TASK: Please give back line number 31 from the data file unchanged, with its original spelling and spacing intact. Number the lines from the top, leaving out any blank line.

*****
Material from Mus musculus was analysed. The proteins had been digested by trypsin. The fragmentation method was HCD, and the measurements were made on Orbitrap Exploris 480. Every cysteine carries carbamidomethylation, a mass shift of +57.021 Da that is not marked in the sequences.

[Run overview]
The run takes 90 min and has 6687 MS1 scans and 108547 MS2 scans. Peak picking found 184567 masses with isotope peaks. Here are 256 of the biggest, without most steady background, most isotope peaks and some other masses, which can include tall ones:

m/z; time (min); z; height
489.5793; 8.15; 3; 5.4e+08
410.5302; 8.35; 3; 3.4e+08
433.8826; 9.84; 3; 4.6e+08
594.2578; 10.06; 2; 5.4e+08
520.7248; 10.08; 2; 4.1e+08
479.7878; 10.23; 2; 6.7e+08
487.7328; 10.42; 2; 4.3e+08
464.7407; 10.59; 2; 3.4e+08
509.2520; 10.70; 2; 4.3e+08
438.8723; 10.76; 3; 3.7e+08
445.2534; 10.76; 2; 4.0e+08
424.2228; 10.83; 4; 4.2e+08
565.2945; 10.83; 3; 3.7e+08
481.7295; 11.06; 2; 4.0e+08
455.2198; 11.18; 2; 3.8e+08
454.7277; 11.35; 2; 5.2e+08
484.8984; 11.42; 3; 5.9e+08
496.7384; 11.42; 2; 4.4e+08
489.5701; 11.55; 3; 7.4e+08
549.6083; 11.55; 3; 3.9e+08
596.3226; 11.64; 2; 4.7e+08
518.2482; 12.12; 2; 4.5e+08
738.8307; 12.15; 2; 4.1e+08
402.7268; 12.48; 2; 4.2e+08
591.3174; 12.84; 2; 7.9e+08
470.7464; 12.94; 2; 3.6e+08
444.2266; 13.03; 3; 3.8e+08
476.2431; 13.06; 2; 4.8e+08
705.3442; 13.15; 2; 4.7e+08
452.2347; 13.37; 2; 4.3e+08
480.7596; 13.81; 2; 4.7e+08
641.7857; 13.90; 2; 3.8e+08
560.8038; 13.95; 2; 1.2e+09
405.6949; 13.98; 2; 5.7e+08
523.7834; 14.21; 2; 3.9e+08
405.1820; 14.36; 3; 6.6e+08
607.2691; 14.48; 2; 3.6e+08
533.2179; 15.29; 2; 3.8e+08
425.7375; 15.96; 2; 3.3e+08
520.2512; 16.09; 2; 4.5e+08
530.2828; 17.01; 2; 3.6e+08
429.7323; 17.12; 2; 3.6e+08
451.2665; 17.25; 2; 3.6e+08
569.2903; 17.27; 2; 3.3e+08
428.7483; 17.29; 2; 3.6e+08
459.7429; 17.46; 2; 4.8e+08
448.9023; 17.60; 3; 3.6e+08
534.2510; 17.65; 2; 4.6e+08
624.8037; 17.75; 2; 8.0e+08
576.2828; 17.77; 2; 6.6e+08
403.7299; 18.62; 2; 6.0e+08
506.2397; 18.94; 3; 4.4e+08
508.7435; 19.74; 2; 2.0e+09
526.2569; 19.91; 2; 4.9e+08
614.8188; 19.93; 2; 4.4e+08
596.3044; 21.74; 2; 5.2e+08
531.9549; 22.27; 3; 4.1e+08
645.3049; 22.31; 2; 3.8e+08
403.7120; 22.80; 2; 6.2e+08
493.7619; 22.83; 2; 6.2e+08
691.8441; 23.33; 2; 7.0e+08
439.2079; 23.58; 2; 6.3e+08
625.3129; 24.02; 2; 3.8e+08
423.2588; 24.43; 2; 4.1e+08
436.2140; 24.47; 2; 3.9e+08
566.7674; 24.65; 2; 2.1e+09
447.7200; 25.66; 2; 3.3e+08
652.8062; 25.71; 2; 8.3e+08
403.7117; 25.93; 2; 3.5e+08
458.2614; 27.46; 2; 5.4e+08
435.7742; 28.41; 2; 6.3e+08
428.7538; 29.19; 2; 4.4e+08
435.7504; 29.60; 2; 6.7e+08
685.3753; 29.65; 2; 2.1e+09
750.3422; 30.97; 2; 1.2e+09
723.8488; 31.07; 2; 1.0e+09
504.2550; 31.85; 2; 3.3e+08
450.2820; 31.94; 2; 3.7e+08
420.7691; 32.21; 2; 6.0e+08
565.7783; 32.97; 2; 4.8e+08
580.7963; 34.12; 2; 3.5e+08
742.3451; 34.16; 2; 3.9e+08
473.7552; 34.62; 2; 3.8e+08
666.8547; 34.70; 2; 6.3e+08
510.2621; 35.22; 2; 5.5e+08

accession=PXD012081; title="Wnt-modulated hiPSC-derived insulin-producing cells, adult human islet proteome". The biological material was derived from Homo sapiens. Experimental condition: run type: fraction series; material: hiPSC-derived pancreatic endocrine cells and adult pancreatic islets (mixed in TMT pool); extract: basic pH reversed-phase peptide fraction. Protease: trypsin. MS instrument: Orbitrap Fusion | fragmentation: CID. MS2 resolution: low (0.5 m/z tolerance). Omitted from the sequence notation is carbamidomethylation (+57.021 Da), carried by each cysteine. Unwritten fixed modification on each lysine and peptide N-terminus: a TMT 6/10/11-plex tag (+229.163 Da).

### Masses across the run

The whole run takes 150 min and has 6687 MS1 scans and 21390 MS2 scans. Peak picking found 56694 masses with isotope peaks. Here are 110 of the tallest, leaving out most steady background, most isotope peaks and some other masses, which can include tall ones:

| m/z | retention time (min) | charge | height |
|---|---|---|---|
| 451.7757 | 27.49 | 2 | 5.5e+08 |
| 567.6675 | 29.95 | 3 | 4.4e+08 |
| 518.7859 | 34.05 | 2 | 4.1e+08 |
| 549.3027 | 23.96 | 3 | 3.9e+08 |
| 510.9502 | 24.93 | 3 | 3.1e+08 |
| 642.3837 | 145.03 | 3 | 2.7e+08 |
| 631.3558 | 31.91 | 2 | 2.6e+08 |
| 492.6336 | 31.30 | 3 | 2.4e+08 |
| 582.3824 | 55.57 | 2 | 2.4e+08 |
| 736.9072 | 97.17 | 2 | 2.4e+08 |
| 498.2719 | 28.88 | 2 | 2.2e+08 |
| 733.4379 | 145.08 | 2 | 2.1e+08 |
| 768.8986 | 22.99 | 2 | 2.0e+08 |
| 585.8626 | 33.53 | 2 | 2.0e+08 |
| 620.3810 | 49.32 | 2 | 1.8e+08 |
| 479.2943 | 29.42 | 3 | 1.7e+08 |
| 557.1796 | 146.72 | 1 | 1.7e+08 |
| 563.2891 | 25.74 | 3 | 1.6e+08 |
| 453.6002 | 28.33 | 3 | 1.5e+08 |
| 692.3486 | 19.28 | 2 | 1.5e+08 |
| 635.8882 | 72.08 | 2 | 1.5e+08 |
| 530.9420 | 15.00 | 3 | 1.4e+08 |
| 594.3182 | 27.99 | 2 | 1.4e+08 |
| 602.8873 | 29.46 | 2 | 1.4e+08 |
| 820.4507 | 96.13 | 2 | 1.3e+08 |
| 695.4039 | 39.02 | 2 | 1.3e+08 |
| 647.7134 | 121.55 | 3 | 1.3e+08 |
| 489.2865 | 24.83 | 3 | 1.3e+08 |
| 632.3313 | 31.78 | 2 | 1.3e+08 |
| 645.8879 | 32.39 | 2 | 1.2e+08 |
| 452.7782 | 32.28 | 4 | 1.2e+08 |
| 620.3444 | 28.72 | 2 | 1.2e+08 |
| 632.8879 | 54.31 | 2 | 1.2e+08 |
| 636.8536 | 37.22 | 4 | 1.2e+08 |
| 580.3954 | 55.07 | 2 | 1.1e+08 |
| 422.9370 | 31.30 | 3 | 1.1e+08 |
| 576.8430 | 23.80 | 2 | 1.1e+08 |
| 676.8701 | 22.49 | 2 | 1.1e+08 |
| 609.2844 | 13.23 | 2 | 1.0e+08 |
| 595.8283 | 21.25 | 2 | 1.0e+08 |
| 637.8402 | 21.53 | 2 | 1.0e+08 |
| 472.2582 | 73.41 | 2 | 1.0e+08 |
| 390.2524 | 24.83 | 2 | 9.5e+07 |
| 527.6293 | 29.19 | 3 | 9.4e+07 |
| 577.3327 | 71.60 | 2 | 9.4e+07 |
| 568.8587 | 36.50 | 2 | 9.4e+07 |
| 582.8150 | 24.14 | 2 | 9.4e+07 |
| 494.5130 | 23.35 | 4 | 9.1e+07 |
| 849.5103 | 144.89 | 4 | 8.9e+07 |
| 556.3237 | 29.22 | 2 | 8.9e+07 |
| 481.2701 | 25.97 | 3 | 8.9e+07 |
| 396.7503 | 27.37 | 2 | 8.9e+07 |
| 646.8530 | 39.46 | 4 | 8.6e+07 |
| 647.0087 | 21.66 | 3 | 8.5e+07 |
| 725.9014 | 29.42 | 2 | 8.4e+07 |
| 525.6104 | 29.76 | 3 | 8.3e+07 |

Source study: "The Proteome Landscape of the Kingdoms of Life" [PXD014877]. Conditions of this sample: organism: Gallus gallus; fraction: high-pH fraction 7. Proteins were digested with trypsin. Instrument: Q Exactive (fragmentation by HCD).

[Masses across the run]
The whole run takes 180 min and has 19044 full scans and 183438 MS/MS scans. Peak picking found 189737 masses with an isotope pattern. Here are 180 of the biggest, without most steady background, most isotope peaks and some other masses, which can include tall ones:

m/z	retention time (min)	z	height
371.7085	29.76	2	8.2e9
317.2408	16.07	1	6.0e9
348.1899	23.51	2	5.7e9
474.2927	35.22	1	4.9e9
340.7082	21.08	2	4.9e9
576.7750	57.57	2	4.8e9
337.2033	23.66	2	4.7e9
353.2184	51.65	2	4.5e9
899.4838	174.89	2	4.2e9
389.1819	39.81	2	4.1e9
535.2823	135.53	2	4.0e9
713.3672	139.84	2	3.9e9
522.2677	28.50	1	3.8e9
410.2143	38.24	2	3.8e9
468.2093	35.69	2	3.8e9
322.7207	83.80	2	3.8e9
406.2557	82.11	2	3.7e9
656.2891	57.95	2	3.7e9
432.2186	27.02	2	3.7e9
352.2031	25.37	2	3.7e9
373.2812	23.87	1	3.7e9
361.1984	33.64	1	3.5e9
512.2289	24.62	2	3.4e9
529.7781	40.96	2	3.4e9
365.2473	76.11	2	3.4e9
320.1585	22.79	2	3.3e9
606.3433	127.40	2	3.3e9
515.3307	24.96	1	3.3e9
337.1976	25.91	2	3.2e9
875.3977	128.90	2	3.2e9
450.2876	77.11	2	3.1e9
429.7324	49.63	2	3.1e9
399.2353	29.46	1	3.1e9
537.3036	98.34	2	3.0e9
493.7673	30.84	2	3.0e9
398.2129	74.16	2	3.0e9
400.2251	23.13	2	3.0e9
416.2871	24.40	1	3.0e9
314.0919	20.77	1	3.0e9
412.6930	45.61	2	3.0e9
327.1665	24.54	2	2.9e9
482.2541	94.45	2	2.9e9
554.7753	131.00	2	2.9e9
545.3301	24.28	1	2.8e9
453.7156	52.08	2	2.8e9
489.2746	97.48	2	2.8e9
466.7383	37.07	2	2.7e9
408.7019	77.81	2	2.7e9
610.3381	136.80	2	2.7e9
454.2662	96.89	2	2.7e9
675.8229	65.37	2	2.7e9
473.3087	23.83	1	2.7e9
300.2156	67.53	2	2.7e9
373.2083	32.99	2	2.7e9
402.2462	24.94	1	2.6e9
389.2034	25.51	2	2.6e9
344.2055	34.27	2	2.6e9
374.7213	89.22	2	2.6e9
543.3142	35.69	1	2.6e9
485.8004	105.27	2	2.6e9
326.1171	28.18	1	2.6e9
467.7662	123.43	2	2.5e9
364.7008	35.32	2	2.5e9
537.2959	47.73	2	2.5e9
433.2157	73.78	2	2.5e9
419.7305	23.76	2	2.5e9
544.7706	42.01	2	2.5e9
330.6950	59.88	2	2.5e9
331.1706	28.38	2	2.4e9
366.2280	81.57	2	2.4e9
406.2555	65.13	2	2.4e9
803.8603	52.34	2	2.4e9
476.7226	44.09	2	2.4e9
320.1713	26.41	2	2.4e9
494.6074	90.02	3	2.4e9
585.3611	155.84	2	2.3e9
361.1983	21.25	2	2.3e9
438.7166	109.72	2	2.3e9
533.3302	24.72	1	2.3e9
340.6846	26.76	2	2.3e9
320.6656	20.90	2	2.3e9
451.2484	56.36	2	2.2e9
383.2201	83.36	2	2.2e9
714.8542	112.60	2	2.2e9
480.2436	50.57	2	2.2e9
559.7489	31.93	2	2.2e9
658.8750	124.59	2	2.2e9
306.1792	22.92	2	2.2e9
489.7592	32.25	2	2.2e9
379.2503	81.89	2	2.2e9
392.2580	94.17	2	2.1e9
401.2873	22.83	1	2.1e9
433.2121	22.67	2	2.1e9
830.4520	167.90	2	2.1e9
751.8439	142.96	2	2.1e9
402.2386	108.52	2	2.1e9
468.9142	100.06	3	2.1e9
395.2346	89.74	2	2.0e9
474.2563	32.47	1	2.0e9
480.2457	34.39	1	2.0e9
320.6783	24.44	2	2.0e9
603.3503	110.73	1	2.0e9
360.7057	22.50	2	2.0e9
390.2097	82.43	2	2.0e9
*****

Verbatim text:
444.2266; 13.03; 3; 3.8e+08